Blackmun, Harry A. “John Jay and The Federalist Papers.” Pace Law Review (Spring, 1988): 237-248. Blackmun presented this speech at the Peter Jay family home on the occasion of the bicentennial of The Federalist. He discussed John Jay’s contributions to The Federalist and the flaws in the 1787 Constitution’s treatment of African Americans, American Indians, and women.

Carey, George W. “The Federalist”: Design for a Constitutional Republic. Urbana: University of Illinois Press, 1994. An examination of The Federalist.

Epstein, David F. The Political Theory of The Federalist. Chicago: University of Chicago Press, 1984. Epstein holds that the authors of The Federalist envisioned a new government that could accommodate both its most and its least pretentious citizens as well as make use of factions. Epstein devotes a chapter to essay 10, in which James Madison treated factions and also shows how the partisanship of the people, spirited election contests, and the exclusion of citizens in the aggregate help create a workable framework for republican government.

Furtwangler, Albert. The Authority of Publius: A Reading of “The Federalist Papers.” Ithaca, N.Y.: Cornell University Press, 1984. Furtwangler’s work provides a more critical and less reverential approach to the analysis of The Federalist. The author sees The Federalist as a piece of high-quality journalism that should be studied not with uncritical reverence but with an examination of the contradictions between different essays.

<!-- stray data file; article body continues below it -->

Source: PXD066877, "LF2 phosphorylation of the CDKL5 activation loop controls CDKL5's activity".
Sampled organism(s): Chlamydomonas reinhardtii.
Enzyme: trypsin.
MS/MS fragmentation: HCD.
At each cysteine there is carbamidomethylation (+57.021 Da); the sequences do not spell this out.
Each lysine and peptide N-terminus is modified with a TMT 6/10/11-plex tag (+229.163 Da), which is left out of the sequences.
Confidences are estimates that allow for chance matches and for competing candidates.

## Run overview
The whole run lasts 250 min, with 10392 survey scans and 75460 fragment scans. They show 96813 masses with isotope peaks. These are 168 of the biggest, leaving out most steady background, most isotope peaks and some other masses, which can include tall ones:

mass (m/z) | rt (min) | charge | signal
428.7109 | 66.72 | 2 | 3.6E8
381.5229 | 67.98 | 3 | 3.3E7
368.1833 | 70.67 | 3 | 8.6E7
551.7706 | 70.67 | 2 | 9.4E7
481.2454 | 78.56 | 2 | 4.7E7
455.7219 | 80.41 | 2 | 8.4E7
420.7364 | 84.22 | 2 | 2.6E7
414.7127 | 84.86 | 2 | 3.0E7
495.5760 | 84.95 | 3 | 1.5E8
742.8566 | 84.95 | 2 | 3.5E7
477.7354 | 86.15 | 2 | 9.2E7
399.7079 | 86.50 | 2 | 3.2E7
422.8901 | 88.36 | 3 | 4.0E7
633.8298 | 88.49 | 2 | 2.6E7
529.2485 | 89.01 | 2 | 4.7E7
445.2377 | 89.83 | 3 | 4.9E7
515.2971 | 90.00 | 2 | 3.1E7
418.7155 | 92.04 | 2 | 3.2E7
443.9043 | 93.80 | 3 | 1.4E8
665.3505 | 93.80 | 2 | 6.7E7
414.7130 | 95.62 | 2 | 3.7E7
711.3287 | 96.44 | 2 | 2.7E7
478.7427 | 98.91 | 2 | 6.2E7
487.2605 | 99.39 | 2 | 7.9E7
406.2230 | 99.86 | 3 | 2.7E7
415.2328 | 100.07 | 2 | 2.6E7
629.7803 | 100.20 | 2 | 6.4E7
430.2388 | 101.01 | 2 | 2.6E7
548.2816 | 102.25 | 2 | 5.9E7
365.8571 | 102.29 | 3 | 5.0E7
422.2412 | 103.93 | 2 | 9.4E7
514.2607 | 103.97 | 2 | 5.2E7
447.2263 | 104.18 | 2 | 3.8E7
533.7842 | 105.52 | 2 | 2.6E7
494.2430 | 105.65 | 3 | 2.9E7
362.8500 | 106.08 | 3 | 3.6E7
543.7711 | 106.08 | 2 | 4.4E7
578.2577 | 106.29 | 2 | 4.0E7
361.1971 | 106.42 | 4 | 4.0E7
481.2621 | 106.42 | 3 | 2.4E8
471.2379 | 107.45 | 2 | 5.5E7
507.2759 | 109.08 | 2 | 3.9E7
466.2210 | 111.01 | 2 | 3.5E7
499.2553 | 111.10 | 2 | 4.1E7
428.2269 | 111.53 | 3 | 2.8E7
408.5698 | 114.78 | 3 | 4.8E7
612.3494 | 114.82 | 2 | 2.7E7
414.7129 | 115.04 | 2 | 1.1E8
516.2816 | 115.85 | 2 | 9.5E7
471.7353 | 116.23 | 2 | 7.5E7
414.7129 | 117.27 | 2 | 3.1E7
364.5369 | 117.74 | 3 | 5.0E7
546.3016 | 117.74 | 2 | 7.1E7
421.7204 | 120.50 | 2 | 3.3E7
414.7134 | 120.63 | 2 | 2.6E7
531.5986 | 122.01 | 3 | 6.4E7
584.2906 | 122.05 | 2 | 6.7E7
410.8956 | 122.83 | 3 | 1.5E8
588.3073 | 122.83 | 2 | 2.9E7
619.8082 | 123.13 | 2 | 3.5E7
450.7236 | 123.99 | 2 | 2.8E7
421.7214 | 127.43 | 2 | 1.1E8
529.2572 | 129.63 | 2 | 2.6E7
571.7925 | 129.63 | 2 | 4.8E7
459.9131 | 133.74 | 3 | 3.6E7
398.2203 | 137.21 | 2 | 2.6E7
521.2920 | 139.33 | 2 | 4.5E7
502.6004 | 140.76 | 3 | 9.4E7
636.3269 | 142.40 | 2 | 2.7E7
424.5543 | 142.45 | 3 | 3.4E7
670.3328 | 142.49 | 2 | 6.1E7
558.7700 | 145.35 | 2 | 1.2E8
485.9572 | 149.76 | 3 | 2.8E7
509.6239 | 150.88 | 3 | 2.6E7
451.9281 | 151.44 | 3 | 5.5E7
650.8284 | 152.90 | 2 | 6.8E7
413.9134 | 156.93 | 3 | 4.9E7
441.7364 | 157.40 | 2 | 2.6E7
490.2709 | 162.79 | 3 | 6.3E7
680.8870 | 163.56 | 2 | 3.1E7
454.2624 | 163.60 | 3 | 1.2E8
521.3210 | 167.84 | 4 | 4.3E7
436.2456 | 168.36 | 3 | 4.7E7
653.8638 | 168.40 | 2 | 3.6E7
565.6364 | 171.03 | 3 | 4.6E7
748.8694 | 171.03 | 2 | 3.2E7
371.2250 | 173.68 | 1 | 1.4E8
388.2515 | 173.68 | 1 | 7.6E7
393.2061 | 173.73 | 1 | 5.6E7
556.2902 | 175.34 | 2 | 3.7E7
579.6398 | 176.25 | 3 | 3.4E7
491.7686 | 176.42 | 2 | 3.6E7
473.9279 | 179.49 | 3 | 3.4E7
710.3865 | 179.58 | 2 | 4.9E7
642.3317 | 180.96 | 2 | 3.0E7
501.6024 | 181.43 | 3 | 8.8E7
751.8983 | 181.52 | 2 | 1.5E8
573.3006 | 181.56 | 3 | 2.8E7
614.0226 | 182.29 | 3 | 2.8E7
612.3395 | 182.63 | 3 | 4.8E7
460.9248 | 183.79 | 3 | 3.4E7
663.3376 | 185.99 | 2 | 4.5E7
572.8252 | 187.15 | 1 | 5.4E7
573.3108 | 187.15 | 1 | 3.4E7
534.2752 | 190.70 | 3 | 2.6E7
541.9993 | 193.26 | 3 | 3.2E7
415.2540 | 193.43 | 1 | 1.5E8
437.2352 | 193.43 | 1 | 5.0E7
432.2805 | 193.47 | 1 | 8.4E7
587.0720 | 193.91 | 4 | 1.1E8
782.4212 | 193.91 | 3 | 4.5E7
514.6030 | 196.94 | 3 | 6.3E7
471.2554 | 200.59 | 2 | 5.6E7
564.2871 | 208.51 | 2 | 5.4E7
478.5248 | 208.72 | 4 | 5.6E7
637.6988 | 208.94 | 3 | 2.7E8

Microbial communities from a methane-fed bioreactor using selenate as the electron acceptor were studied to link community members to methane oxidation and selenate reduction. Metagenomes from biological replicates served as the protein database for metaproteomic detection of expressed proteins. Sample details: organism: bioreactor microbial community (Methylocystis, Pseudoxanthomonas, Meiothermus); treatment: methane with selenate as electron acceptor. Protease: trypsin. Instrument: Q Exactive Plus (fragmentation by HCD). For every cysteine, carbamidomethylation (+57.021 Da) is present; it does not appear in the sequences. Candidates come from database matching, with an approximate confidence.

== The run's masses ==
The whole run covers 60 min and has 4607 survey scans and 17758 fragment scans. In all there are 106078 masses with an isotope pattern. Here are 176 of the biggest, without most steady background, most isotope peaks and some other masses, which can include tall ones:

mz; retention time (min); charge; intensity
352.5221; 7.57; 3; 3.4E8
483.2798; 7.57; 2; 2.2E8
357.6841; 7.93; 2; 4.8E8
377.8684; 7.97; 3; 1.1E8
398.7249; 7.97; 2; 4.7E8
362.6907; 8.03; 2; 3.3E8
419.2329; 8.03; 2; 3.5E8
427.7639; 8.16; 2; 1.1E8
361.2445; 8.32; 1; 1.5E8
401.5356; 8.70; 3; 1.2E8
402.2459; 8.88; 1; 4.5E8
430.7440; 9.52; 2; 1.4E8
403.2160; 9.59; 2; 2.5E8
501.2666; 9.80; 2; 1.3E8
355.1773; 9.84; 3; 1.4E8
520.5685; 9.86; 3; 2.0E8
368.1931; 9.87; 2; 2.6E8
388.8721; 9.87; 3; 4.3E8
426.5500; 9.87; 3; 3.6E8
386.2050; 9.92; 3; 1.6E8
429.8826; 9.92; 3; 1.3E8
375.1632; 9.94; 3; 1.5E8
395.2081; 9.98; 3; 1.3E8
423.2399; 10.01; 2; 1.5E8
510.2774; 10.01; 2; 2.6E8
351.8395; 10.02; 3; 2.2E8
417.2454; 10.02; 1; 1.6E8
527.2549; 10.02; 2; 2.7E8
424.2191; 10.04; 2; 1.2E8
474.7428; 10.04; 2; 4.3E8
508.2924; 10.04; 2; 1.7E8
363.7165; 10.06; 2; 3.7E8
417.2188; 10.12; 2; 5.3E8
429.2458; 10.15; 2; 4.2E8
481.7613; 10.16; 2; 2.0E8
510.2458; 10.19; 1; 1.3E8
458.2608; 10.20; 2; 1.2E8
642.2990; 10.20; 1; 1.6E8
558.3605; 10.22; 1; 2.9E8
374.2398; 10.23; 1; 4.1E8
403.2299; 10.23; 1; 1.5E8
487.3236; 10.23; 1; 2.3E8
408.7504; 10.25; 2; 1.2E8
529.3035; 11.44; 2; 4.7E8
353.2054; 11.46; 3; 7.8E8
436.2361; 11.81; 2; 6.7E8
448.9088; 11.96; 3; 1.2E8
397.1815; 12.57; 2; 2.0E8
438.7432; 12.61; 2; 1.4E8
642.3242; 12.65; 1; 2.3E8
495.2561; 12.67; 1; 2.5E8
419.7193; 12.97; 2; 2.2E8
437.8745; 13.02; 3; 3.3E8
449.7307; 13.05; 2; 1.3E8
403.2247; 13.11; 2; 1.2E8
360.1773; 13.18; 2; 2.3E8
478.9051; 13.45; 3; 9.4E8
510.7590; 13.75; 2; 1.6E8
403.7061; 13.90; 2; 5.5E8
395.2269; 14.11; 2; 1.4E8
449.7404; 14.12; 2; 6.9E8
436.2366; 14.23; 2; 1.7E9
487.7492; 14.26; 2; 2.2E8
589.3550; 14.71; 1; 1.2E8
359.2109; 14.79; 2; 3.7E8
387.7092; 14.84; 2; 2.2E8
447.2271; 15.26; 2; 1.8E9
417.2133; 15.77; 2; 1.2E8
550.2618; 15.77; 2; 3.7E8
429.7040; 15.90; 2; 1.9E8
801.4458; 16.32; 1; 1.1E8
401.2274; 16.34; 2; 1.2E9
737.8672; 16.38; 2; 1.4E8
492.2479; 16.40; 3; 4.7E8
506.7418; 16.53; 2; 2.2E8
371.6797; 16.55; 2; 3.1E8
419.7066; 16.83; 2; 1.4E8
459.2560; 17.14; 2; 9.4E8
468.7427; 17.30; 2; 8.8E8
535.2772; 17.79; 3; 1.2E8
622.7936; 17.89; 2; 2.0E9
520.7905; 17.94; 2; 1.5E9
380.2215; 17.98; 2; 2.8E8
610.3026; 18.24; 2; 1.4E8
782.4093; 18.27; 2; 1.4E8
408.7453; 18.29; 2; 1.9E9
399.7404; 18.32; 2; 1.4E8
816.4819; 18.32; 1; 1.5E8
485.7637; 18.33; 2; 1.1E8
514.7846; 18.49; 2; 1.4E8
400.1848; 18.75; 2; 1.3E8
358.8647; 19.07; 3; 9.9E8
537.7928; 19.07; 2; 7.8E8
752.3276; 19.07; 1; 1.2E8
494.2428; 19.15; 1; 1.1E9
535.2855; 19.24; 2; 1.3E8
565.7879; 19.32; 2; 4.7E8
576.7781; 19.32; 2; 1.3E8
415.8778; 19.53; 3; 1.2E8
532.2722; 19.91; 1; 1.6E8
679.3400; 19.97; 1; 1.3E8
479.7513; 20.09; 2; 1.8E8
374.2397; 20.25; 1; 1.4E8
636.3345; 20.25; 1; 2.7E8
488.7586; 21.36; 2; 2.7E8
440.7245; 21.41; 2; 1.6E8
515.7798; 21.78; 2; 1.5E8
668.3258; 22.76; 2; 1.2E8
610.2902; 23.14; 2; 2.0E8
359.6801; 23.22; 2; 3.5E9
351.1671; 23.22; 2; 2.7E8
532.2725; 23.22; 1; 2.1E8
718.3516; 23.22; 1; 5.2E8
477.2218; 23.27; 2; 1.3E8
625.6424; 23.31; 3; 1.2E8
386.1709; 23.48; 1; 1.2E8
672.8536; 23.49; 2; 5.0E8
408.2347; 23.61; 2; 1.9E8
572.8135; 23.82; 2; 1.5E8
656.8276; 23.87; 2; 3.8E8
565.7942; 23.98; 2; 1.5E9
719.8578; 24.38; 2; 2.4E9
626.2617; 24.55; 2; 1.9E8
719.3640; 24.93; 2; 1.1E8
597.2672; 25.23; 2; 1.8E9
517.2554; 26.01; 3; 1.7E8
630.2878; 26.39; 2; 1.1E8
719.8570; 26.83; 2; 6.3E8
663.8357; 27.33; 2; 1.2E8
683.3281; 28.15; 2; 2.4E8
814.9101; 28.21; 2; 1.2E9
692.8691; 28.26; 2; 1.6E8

Koch, Adrienne. Jefferson and Madison: The Great Collaboration. 1950. Reprint. Lanham, Md.: University Press of America, 1986. An important study of the relationship between Madison and Jefferson.

Leibiger, Stuart Eric. Founding Friendship: George Washington, James Madison, and the Creation...

(This entire section contains 777 words.)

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of the American Republic. Charlotte: University Press of Virginia, 2001. A study of the friendship and mutual political and intellectual influence between Washington and Madison. An illuminating look at Madison’s biography through the 1790’s.

McCoy, Drew R. The Last of the Fathers: James Madison and the Republican Legacy. New York: Cambridge University Press, 1991. A biography that focuses on Madison’s later years. Especially illuminating on Madison’s views on slavery.